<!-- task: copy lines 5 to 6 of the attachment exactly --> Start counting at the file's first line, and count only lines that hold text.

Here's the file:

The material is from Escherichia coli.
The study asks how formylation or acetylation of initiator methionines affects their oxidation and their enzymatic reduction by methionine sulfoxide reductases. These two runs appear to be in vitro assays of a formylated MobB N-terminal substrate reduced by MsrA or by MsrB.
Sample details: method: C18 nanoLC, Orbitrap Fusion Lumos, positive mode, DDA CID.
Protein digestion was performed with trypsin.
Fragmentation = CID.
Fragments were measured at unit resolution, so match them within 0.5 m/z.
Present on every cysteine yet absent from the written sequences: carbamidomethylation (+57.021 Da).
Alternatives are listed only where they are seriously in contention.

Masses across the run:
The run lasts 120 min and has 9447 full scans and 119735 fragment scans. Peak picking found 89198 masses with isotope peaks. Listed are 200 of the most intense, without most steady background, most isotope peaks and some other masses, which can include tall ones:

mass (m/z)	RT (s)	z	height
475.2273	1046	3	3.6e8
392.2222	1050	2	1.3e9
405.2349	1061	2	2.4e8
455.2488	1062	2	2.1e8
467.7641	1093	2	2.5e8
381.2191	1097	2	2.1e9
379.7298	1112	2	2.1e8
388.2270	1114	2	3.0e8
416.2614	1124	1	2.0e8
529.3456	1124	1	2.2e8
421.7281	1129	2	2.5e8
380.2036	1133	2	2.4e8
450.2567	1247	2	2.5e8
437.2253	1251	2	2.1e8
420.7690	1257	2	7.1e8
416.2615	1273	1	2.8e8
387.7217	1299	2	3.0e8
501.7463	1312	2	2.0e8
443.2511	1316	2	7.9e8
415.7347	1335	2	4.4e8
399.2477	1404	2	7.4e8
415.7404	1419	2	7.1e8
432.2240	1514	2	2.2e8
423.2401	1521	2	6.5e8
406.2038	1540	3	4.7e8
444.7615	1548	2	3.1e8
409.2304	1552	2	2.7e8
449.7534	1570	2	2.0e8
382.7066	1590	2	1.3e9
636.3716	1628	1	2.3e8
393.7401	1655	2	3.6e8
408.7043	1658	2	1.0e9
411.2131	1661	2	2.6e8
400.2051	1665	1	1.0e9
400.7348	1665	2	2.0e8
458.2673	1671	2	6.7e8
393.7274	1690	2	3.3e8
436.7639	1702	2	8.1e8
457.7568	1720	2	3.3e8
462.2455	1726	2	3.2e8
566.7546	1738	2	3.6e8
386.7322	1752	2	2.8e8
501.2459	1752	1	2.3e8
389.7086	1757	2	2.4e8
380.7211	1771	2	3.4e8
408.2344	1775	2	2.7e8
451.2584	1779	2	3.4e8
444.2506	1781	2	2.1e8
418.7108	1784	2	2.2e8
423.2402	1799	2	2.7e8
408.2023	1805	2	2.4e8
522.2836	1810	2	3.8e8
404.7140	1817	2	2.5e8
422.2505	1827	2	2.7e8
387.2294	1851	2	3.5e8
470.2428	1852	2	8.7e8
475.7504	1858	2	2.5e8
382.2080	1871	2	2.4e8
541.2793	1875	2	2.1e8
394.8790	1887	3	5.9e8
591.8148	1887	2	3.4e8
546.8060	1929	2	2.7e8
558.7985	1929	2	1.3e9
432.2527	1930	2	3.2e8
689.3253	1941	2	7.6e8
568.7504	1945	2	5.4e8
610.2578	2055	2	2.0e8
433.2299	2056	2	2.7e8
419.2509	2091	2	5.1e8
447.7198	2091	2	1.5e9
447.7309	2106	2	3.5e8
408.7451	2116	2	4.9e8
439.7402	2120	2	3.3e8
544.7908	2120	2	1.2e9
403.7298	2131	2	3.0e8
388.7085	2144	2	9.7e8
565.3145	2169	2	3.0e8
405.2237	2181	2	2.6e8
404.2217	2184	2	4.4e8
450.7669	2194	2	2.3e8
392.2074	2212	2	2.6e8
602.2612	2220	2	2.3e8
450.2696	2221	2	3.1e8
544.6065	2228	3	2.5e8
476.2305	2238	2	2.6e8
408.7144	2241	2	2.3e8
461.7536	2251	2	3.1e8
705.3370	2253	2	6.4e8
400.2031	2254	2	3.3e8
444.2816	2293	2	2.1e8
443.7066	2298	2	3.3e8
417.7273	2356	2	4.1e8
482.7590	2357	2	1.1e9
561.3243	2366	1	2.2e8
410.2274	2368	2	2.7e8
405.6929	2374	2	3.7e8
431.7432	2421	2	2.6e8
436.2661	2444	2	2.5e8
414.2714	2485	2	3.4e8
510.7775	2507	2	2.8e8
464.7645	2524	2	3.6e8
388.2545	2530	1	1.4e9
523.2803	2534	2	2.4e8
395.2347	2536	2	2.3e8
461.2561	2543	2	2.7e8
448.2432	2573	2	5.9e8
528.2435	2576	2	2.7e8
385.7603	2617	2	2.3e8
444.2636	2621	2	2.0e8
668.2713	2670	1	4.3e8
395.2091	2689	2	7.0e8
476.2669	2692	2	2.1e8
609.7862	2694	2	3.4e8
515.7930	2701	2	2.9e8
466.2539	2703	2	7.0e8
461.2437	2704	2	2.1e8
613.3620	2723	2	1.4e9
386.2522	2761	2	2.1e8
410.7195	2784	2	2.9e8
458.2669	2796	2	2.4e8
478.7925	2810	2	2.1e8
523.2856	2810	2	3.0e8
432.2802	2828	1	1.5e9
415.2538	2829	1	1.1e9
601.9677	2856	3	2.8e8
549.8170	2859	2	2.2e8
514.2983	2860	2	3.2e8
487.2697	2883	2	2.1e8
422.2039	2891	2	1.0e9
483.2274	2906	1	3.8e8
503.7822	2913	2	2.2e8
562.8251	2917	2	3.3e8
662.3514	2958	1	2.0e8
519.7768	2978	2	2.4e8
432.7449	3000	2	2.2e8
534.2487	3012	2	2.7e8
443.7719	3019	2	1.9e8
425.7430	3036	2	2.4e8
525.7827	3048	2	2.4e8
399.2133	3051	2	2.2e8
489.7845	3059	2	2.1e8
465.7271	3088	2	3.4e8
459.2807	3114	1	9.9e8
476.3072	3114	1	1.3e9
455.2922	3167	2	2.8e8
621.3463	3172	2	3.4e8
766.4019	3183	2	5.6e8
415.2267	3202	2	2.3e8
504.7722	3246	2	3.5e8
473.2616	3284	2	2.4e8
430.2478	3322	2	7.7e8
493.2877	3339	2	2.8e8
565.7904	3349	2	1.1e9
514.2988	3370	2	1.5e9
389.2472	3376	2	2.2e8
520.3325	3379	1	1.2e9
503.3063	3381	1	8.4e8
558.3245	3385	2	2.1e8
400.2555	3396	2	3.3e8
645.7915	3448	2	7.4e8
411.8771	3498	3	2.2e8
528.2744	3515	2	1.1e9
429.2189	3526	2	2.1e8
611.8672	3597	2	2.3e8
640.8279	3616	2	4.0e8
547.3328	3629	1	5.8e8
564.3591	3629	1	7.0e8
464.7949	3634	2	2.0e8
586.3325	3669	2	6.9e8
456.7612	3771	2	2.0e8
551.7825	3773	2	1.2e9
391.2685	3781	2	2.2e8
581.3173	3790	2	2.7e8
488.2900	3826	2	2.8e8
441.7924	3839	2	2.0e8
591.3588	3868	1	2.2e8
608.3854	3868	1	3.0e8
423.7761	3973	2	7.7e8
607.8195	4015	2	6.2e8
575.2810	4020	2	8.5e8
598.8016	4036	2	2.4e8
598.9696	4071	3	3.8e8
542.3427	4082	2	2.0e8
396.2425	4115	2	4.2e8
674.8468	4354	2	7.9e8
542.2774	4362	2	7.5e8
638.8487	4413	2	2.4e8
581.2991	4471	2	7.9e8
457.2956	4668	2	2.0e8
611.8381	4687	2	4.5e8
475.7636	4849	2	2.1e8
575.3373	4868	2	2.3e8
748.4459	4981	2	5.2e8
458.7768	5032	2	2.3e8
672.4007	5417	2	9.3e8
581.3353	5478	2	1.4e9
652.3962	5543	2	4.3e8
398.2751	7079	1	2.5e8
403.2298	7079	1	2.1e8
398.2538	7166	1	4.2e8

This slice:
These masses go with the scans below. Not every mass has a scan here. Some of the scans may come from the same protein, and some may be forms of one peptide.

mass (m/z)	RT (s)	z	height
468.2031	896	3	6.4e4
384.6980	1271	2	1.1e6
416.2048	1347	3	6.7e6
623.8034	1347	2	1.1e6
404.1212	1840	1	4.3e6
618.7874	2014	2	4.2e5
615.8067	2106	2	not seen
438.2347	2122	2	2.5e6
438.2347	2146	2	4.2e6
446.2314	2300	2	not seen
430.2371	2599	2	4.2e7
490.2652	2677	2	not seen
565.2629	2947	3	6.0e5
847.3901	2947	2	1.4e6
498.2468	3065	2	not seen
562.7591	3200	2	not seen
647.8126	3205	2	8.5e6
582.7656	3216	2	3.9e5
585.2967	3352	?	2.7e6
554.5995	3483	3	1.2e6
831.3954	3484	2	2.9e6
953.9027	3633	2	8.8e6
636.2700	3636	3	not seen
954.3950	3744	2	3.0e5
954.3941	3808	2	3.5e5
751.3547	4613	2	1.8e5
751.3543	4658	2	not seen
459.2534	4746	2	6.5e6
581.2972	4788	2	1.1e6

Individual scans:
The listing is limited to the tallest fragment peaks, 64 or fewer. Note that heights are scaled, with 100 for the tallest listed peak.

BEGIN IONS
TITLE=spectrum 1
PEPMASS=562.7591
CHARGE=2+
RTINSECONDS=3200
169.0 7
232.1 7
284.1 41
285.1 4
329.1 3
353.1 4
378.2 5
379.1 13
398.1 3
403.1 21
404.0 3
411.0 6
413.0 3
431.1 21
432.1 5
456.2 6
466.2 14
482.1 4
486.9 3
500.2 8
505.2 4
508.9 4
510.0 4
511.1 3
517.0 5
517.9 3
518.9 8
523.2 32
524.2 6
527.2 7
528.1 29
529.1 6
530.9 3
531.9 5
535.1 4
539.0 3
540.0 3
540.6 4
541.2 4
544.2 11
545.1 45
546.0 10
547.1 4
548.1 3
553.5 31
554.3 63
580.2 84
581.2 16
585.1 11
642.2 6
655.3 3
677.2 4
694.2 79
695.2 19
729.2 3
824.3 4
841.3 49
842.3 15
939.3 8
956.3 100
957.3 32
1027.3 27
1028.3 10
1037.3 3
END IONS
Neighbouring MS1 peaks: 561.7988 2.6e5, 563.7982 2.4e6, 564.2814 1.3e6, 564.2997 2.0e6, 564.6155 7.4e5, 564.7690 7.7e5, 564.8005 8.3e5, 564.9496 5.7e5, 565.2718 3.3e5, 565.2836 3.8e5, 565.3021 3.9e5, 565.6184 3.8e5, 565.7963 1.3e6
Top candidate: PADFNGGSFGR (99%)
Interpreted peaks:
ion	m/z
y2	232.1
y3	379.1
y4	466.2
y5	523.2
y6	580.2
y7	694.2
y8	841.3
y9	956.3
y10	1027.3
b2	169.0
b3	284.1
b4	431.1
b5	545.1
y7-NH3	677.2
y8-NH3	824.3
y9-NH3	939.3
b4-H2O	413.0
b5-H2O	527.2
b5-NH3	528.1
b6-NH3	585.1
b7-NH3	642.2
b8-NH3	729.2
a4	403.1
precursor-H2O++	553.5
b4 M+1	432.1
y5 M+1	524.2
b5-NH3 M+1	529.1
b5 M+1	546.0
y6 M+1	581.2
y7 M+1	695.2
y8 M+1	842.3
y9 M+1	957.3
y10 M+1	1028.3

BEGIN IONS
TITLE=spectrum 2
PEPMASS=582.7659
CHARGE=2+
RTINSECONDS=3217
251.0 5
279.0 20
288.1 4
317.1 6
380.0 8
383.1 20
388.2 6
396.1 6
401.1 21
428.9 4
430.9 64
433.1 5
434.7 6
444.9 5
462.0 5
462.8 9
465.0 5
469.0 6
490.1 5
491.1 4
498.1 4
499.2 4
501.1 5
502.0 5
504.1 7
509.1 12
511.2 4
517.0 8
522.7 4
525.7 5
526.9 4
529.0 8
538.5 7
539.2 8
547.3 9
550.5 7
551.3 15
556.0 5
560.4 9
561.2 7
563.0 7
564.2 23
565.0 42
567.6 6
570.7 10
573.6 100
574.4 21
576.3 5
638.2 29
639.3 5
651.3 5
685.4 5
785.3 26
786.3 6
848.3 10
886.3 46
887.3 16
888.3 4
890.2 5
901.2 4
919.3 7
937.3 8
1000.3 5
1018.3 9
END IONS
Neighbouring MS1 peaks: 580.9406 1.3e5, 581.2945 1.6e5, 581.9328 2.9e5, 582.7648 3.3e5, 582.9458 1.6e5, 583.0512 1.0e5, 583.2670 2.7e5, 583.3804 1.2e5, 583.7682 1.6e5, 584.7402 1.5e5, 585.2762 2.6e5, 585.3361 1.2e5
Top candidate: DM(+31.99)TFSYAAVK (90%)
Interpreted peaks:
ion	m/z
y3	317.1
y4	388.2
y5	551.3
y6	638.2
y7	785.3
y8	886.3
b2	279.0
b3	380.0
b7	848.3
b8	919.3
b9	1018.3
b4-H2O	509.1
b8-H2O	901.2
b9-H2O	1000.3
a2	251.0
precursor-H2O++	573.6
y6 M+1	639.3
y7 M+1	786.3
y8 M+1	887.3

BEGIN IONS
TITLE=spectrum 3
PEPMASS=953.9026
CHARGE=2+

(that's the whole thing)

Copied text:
Fragmentation = CID.
Fragments were measured at unit resolution, so match them within 0.5 m/z.